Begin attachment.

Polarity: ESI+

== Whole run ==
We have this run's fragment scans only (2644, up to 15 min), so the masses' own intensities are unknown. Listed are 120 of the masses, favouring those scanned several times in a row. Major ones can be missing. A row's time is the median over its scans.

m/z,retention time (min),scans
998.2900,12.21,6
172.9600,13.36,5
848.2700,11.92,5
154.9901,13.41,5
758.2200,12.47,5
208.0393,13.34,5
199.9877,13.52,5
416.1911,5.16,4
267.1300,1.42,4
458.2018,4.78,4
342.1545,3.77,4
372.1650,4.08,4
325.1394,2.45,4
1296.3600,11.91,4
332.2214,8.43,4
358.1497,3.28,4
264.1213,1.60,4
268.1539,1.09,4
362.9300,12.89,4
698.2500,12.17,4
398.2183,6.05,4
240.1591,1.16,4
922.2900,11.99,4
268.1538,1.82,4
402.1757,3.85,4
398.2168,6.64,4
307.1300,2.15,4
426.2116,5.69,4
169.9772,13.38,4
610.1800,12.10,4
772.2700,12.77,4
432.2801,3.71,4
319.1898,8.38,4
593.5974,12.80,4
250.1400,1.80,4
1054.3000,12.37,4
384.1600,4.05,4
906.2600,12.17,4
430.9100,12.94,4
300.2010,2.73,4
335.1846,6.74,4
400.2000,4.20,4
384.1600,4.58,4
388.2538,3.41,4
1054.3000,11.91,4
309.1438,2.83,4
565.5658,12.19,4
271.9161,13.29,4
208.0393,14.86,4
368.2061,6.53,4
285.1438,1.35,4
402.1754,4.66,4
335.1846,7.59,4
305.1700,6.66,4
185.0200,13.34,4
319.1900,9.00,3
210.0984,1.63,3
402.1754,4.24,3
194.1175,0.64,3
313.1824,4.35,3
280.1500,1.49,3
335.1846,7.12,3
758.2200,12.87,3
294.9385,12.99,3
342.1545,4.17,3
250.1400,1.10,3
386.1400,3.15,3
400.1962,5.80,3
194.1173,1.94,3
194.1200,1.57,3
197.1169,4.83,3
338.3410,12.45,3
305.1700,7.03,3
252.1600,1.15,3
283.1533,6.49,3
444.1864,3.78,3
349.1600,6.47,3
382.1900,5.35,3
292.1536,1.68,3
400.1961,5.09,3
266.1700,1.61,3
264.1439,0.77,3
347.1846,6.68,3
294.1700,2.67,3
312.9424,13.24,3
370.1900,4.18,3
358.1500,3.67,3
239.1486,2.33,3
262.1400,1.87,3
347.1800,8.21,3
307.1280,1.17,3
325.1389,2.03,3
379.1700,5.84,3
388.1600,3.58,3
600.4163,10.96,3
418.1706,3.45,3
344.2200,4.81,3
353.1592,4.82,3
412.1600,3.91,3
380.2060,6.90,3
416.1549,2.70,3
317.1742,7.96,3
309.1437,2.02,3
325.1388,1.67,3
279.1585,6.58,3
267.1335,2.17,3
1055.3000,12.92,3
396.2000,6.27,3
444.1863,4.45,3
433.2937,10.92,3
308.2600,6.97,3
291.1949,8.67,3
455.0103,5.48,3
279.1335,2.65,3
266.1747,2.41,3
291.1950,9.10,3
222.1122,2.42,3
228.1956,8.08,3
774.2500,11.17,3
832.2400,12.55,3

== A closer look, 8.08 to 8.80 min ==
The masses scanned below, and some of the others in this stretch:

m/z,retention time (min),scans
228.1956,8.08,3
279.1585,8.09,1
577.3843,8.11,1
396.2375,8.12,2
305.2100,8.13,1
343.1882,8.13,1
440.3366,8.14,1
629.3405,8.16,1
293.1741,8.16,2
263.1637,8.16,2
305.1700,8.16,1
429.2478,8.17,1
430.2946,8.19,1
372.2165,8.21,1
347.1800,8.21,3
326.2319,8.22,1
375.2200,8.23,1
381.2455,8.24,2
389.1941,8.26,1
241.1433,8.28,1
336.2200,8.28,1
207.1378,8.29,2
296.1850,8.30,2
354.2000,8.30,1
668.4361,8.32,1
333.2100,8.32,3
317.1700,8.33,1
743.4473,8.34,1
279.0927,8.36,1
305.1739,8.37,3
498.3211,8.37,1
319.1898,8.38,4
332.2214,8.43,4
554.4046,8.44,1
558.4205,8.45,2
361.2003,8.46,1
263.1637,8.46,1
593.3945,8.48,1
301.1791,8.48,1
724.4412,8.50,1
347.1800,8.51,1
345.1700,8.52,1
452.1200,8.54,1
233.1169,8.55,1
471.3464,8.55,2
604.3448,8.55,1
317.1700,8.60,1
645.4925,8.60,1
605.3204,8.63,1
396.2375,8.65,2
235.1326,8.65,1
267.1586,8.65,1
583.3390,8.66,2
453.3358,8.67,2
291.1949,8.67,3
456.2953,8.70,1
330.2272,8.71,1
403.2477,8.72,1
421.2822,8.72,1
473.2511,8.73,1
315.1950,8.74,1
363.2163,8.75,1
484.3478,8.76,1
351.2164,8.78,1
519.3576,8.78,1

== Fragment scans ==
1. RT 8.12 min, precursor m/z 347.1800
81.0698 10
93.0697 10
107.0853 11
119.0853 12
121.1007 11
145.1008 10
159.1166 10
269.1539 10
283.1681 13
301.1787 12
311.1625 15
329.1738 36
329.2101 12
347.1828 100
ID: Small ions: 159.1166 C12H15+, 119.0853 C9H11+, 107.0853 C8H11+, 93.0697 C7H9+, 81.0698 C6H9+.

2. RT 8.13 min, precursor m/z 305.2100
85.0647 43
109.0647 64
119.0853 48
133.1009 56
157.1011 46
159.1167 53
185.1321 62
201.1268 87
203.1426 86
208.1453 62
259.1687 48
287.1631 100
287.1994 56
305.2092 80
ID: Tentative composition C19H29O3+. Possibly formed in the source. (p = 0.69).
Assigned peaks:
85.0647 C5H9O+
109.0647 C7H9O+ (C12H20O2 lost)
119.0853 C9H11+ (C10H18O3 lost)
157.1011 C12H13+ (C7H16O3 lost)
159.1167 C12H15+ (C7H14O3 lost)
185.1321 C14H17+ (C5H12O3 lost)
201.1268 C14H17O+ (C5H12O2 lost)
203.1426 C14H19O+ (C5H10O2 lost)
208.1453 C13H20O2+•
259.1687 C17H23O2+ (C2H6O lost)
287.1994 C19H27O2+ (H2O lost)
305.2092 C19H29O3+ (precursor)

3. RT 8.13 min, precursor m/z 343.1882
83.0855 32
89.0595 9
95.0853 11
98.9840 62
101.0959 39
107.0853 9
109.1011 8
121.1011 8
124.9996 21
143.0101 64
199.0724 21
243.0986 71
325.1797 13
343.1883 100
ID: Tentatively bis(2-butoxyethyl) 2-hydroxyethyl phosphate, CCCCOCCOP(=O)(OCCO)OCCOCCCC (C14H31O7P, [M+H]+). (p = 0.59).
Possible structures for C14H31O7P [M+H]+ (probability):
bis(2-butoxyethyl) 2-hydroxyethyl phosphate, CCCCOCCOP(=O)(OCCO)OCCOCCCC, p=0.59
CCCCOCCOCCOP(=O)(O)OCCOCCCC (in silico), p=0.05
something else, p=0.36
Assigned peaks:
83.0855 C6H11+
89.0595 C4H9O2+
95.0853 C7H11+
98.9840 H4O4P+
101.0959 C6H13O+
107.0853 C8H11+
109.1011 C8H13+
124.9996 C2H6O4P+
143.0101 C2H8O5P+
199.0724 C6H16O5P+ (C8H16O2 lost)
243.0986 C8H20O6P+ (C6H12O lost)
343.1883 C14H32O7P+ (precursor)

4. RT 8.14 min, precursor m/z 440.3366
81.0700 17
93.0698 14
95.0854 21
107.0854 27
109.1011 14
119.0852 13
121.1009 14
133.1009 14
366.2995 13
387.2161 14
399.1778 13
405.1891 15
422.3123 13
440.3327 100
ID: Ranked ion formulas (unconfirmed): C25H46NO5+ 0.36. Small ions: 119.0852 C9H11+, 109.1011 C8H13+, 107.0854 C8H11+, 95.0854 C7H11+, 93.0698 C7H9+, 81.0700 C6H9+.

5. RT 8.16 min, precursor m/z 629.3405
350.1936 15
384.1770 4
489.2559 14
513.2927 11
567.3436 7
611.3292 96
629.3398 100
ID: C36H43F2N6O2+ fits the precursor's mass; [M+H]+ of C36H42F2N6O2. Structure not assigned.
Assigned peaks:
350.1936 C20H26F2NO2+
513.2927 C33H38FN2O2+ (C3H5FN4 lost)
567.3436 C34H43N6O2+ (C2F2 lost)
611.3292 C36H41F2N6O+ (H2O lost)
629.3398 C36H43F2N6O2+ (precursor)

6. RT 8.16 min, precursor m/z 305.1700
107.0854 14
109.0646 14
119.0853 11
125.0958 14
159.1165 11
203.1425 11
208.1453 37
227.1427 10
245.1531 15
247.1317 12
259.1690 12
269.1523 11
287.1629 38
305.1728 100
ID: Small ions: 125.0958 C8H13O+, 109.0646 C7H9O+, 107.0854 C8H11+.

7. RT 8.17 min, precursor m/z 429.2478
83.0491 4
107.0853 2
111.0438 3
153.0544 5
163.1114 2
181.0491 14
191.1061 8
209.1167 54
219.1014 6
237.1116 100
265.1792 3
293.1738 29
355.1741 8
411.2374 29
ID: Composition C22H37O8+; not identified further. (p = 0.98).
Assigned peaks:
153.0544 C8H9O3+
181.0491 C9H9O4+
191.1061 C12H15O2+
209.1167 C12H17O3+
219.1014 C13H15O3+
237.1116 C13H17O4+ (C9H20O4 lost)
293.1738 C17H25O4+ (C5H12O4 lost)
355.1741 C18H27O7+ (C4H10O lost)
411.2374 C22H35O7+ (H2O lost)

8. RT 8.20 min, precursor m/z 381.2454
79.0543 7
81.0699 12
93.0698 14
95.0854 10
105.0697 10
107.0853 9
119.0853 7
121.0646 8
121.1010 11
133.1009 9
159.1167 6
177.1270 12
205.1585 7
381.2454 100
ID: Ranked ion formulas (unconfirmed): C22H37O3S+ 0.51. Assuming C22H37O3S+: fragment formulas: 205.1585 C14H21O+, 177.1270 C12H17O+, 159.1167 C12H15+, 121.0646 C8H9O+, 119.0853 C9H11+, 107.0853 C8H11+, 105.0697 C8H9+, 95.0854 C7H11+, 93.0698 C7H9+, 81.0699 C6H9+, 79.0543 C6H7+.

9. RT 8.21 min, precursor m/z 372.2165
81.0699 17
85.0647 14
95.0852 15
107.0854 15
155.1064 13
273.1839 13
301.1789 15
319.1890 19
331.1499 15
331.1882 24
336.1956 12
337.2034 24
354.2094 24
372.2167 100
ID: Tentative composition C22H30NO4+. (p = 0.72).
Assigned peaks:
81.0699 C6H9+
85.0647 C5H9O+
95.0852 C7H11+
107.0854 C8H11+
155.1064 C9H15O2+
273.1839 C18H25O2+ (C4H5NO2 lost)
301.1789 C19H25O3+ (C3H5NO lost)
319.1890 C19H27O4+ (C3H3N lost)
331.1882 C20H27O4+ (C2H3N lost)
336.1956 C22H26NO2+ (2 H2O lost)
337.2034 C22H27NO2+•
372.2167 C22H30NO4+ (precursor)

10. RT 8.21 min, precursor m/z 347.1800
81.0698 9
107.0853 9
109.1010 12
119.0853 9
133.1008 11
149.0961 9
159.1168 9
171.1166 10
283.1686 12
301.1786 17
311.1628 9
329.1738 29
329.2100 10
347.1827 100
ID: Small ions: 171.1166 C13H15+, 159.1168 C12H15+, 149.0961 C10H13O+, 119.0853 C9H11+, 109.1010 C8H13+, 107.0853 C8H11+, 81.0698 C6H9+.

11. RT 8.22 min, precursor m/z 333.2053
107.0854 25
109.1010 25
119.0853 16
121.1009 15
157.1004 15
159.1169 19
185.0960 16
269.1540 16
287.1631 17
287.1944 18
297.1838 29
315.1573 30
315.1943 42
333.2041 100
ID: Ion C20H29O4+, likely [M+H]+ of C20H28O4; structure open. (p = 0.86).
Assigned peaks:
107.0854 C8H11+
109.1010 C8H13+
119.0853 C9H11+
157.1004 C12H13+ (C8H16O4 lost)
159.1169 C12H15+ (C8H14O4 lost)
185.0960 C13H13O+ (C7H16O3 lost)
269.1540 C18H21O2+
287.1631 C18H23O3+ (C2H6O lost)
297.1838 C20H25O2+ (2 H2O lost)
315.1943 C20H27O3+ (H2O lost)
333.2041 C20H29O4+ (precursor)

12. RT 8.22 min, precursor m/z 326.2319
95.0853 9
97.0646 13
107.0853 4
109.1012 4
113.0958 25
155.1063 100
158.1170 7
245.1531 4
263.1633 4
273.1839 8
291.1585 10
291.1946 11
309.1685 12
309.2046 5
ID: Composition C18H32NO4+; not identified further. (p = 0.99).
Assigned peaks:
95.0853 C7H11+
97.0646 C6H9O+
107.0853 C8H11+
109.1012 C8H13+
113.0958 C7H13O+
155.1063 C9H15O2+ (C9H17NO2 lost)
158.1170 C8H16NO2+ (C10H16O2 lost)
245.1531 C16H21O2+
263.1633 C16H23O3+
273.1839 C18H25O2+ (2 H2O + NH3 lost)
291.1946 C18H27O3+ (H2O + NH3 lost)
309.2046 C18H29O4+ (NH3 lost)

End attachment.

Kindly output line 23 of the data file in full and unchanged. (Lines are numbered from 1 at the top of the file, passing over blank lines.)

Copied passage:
362.9300,12.89,4